A Medical Device Daily
The National Heart, Lung, and Blood Institute (NHLBI) of the National Institutes of Health and the Centers for Medicare & Medicaid Services reported launch of the largest randomized clinical trial of the effectiveness and safety of long-term, home oxygen therapy for chronic obstructive pulmonary disease (COPD) in a six-year study.
In the Long-term Oxygen Treatment Trial (LOTT), researchers at 14 U.S. clinical centers will study about 3,500 patients with moderate COPD to determine whether supplemental oxygen will help them lead longer, more active lives. The results will help Medicare decide whether to extend coverage for home oxygen treatment to patients with moderate disease. Currently, Medicare limits coverage of home oxygen therapy to beneficiaries with severe COPD, defined as very low blood oxygen levels while resting (LVRS). Medicare will cover the costs of items and medical services generally available through that program to beneficiaries enrolled in the trial.
About 12 million adults in the U.S. have been diagnosed with COPD; another 12 million are thought to be undiagnosed. About 1 million COPD patients currently receive supplemental oxygen treatment. Although oxygen therapy has been shown to improve survival in patients with severe COPD, the effects of treatment have not been adequately studied in patients with less severe disease.
The agencies said that the decision to undertake the study developed from a scientific group convened in May 2004 by NHLBI in cooperation with CMS and the Agency for Healthcare Research and Quality (AHRQ; Washington). The group called for more research on long-term oxygen therapy. In March, Medicare said that it will extend coverage of home oxygen treatment to Medicare-eligible patients enrolled in the study, not otherwise covered.
Patient recruitment for LOTT is expected to begin in late 2007. Participants will be randomized either to receive or not receive supplemental oxygen for about three years. All participants will be periodically monitored; those not initially selected to receive oxygen will be prescribed oxygen if their blood oxygen levels worsen during the trial.
NHLBI and CMS previously collaborated on the study that determined which patients with severe COPD are most likely to benefit from or suffer complications from LVRS. Findings from the National Emphysema Treatment Trial were reported in May 2003, and Medicare subsequently began coverage of the procedure based on the results.
November is National COPD Awareness Month.
Genetics reference portal launched
Under a new program, practitioners are being encouraged to refer their patients to Genetics Home Reference, a free web site of the NIH, at http://ghr.nlm.nih.gov. Under this program, doctors can request free "Information Rx" pads, enabling them to write "prescriptions," pointing patients to the site which provides explanation of newborn screening. All states screen newborns for certain genetic disorders, though the number of tests varies from state to state.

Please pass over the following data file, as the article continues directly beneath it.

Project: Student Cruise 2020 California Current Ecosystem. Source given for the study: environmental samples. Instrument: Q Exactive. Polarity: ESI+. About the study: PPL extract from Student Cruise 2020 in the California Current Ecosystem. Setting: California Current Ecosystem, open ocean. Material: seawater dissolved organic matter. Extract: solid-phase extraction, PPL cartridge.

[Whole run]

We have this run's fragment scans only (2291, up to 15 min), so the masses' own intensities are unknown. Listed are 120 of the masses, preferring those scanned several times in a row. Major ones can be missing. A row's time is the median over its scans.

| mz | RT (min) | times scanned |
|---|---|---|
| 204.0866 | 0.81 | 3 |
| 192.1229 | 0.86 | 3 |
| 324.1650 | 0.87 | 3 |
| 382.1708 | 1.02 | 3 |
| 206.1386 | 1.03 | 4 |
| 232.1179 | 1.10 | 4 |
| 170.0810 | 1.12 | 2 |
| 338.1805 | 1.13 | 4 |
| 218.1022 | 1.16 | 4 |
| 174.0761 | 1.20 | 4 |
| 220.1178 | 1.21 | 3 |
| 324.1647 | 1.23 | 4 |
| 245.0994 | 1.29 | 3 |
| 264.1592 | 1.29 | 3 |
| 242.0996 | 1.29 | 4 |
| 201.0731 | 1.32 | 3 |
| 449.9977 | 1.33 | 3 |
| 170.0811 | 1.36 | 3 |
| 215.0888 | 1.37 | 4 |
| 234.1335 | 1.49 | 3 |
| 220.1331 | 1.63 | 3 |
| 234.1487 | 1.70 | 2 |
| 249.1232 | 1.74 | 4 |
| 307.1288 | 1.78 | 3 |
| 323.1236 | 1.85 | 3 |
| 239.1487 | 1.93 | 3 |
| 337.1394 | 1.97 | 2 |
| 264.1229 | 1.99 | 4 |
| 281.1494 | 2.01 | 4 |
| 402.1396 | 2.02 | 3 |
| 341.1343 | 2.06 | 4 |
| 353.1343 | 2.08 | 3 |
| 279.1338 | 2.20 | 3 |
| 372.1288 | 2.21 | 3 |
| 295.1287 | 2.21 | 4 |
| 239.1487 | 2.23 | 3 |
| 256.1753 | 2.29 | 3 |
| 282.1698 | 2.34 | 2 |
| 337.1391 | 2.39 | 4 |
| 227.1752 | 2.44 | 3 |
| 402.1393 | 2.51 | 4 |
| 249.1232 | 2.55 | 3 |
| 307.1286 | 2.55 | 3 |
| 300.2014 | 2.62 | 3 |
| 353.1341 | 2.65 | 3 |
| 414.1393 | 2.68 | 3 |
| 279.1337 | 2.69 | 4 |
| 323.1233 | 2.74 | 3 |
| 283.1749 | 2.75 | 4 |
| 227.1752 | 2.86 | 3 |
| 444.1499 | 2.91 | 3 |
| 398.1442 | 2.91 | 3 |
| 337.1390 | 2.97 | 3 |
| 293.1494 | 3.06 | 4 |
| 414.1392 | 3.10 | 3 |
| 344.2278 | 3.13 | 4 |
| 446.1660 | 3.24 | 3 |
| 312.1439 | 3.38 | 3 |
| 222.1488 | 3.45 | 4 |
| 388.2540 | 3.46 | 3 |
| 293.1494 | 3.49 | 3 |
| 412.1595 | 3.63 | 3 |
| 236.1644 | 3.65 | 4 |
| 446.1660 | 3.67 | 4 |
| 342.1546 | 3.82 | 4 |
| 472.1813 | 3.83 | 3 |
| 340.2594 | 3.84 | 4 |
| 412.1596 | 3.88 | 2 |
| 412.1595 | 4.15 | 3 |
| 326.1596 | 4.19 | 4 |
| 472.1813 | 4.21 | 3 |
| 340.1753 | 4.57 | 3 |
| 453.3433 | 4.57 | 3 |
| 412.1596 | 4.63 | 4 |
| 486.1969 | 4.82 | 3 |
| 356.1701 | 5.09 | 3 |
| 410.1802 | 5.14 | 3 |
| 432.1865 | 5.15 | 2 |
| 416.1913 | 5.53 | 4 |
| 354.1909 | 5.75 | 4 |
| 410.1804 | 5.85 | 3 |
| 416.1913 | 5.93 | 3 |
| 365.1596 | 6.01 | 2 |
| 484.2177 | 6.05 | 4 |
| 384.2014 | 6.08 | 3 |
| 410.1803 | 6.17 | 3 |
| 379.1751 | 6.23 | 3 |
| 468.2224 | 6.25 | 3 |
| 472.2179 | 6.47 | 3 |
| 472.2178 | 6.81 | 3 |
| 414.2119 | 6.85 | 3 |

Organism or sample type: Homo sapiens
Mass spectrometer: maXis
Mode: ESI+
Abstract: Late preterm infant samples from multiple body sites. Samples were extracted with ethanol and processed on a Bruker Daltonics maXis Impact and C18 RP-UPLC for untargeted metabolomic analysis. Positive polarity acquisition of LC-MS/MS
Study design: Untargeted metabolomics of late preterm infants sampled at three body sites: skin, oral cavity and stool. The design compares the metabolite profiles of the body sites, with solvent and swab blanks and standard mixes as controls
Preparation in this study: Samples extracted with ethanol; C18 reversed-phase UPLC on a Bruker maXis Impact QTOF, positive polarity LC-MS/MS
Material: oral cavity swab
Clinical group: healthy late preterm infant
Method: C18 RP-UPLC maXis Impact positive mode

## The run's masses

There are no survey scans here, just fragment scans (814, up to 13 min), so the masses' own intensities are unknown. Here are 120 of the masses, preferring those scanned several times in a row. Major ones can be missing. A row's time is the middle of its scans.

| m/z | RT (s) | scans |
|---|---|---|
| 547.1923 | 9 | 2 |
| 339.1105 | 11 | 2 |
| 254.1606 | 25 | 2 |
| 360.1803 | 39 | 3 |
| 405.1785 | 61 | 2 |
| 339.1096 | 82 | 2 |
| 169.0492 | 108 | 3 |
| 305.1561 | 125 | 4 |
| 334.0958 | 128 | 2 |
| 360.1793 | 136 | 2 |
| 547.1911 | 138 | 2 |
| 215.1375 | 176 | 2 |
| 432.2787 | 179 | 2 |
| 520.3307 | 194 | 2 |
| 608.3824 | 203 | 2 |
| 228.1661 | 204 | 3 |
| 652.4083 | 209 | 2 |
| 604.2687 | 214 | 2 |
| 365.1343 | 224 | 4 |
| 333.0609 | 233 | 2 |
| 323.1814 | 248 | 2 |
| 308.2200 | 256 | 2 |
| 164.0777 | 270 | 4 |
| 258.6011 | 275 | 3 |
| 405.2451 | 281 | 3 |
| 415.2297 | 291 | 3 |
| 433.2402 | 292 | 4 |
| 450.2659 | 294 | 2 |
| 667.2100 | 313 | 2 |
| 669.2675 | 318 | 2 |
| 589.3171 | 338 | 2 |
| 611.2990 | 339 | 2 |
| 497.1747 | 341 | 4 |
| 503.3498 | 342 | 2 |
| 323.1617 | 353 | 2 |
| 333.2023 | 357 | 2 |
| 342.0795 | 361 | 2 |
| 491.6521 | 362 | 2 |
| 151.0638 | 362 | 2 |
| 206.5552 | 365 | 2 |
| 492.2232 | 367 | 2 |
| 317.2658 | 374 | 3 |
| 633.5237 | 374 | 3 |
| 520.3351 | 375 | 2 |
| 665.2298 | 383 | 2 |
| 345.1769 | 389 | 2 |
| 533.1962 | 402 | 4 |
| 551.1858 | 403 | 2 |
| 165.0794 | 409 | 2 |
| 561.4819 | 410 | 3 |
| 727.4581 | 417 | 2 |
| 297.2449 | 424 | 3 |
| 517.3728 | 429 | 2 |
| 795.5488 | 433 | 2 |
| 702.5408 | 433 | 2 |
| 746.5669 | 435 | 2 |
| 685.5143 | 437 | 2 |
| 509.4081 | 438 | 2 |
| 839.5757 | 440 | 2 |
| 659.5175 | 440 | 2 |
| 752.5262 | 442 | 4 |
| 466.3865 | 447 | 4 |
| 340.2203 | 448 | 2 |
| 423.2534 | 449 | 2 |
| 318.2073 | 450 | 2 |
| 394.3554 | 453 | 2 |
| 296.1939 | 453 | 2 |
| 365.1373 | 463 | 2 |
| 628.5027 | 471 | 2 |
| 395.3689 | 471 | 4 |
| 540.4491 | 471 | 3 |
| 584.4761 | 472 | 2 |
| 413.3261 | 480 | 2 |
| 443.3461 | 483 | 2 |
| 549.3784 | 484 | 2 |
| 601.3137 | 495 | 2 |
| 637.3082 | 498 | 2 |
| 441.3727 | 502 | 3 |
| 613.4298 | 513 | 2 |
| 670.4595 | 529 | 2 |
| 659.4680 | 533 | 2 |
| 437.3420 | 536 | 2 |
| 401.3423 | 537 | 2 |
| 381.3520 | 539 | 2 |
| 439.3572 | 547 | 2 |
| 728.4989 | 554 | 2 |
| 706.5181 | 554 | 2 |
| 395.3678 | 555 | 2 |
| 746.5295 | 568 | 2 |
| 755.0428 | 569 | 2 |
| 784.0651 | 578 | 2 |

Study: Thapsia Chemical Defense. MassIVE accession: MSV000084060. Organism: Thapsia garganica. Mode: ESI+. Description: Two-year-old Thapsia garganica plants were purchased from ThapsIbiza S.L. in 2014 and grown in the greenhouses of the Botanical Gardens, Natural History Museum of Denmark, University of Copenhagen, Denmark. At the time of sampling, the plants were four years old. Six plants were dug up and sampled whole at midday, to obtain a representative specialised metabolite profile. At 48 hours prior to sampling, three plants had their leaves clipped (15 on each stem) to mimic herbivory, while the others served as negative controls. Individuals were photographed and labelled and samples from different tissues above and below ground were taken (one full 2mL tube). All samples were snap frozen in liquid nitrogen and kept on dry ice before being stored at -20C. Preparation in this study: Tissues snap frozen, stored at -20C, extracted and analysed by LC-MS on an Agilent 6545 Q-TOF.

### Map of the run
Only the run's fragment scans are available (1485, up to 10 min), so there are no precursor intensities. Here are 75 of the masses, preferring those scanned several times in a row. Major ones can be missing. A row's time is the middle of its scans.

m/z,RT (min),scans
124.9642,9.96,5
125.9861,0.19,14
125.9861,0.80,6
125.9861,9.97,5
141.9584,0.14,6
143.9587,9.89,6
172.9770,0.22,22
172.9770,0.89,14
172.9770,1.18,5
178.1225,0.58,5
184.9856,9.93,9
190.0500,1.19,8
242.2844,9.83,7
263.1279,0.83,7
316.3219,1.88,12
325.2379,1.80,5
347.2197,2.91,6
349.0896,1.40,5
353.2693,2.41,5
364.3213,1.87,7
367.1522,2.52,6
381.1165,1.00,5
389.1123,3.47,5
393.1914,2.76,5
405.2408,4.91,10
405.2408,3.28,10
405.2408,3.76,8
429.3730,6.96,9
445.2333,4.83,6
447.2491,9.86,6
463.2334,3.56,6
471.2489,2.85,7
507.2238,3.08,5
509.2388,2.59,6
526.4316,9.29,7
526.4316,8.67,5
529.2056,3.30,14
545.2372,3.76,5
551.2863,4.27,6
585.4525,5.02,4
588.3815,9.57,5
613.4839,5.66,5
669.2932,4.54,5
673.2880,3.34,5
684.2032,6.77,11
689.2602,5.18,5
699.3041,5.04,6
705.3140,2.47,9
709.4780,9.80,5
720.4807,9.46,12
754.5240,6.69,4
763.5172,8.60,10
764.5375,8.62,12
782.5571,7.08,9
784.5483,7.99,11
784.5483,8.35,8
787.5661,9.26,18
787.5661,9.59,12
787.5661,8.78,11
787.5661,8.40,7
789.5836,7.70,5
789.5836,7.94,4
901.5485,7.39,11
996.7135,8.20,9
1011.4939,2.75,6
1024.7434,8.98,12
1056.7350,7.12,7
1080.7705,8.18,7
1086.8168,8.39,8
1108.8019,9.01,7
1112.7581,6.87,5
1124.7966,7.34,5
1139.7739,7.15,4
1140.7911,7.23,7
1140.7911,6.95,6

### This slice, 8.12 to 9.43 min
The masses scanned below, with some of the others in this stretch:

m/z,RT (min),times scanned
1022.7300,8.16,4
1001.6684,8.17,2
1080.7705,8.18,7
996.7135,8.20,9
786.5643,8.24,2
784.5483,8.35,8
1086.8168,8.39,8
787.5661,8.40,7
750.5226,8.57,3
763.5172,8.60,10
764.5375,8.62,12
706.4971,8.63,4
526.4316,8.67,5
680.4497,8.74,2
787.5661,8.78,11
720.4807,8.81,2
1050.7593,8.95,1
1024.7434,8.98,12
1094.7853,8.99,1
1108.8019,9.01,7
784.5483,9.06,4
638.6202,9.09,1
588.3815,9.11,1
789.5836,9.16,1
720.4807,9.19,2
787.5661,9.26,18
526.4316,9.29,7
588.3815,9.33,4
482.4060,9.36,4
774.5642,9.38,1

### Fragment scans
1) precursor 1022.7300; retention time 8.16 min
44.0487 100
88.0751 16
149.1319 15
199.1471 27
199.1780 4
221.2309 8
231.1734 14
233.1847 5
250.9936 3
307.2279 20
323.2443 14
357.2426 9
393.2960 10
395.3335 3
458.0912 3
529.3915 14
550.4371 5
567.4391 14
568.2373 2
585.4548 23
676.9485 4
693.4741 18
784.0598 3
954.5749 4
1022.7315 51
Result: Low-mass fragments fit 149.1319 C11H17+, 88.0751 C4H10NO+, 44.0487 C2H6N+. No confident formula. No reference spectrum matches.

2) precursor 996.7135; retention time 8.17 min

These conditions are usually not apparent in the newborn, but can cause physical problems, mental retardation and, in some cases, death. Most babies receive a clean bill of health, but early diagnosis and treatment can make the difference between lifelong disabilities and optimal development.
The effort is a collaboration between the National Library of Medicine (NLM) and the National Institute of Child Health and Human Development and four medical associations that have agreed to encourage physicians to point patients to the NLM database.
Genetics Home Reference includes over 500 topics on genetic conditions and related genes.
$75 million awarded for informatics training
The National Library of Medicine (NLM) said it is awarding 18 five-year grants, totaling more than $75 million, for research training in biomedical informatics, the discipline that seeks to apply computer and communications technology to the field of health.
Donald Lndeberg, head of NLM, said specialists in informatics "are vital for research in such key areas as the human genome, application of genomics to treatment and diagnosis, and the use of electronic health records to improve care and reduce error."
At its current group of 18 informatics programs, NLM supports nearly 300 pre-doctoral and post-doctoral trainees each year. Informatics requires knowledge of biology and medicine as well as of computer and information sciences, engineering, and human behavior. Many trainees have two mentors guiding their research. Trainees come to these programs with a range of educational and professional backgrounds; the group includes physicians, biologists, computer scientists, and engineers.
NLM's informatics training programs provide graduate degrees and in-depth research experience in several areas, such as: patient care; genomics, proteomics, cheminformatics, systems biology and simulation/modeling of biological systems; and "bench to bedside" translational research.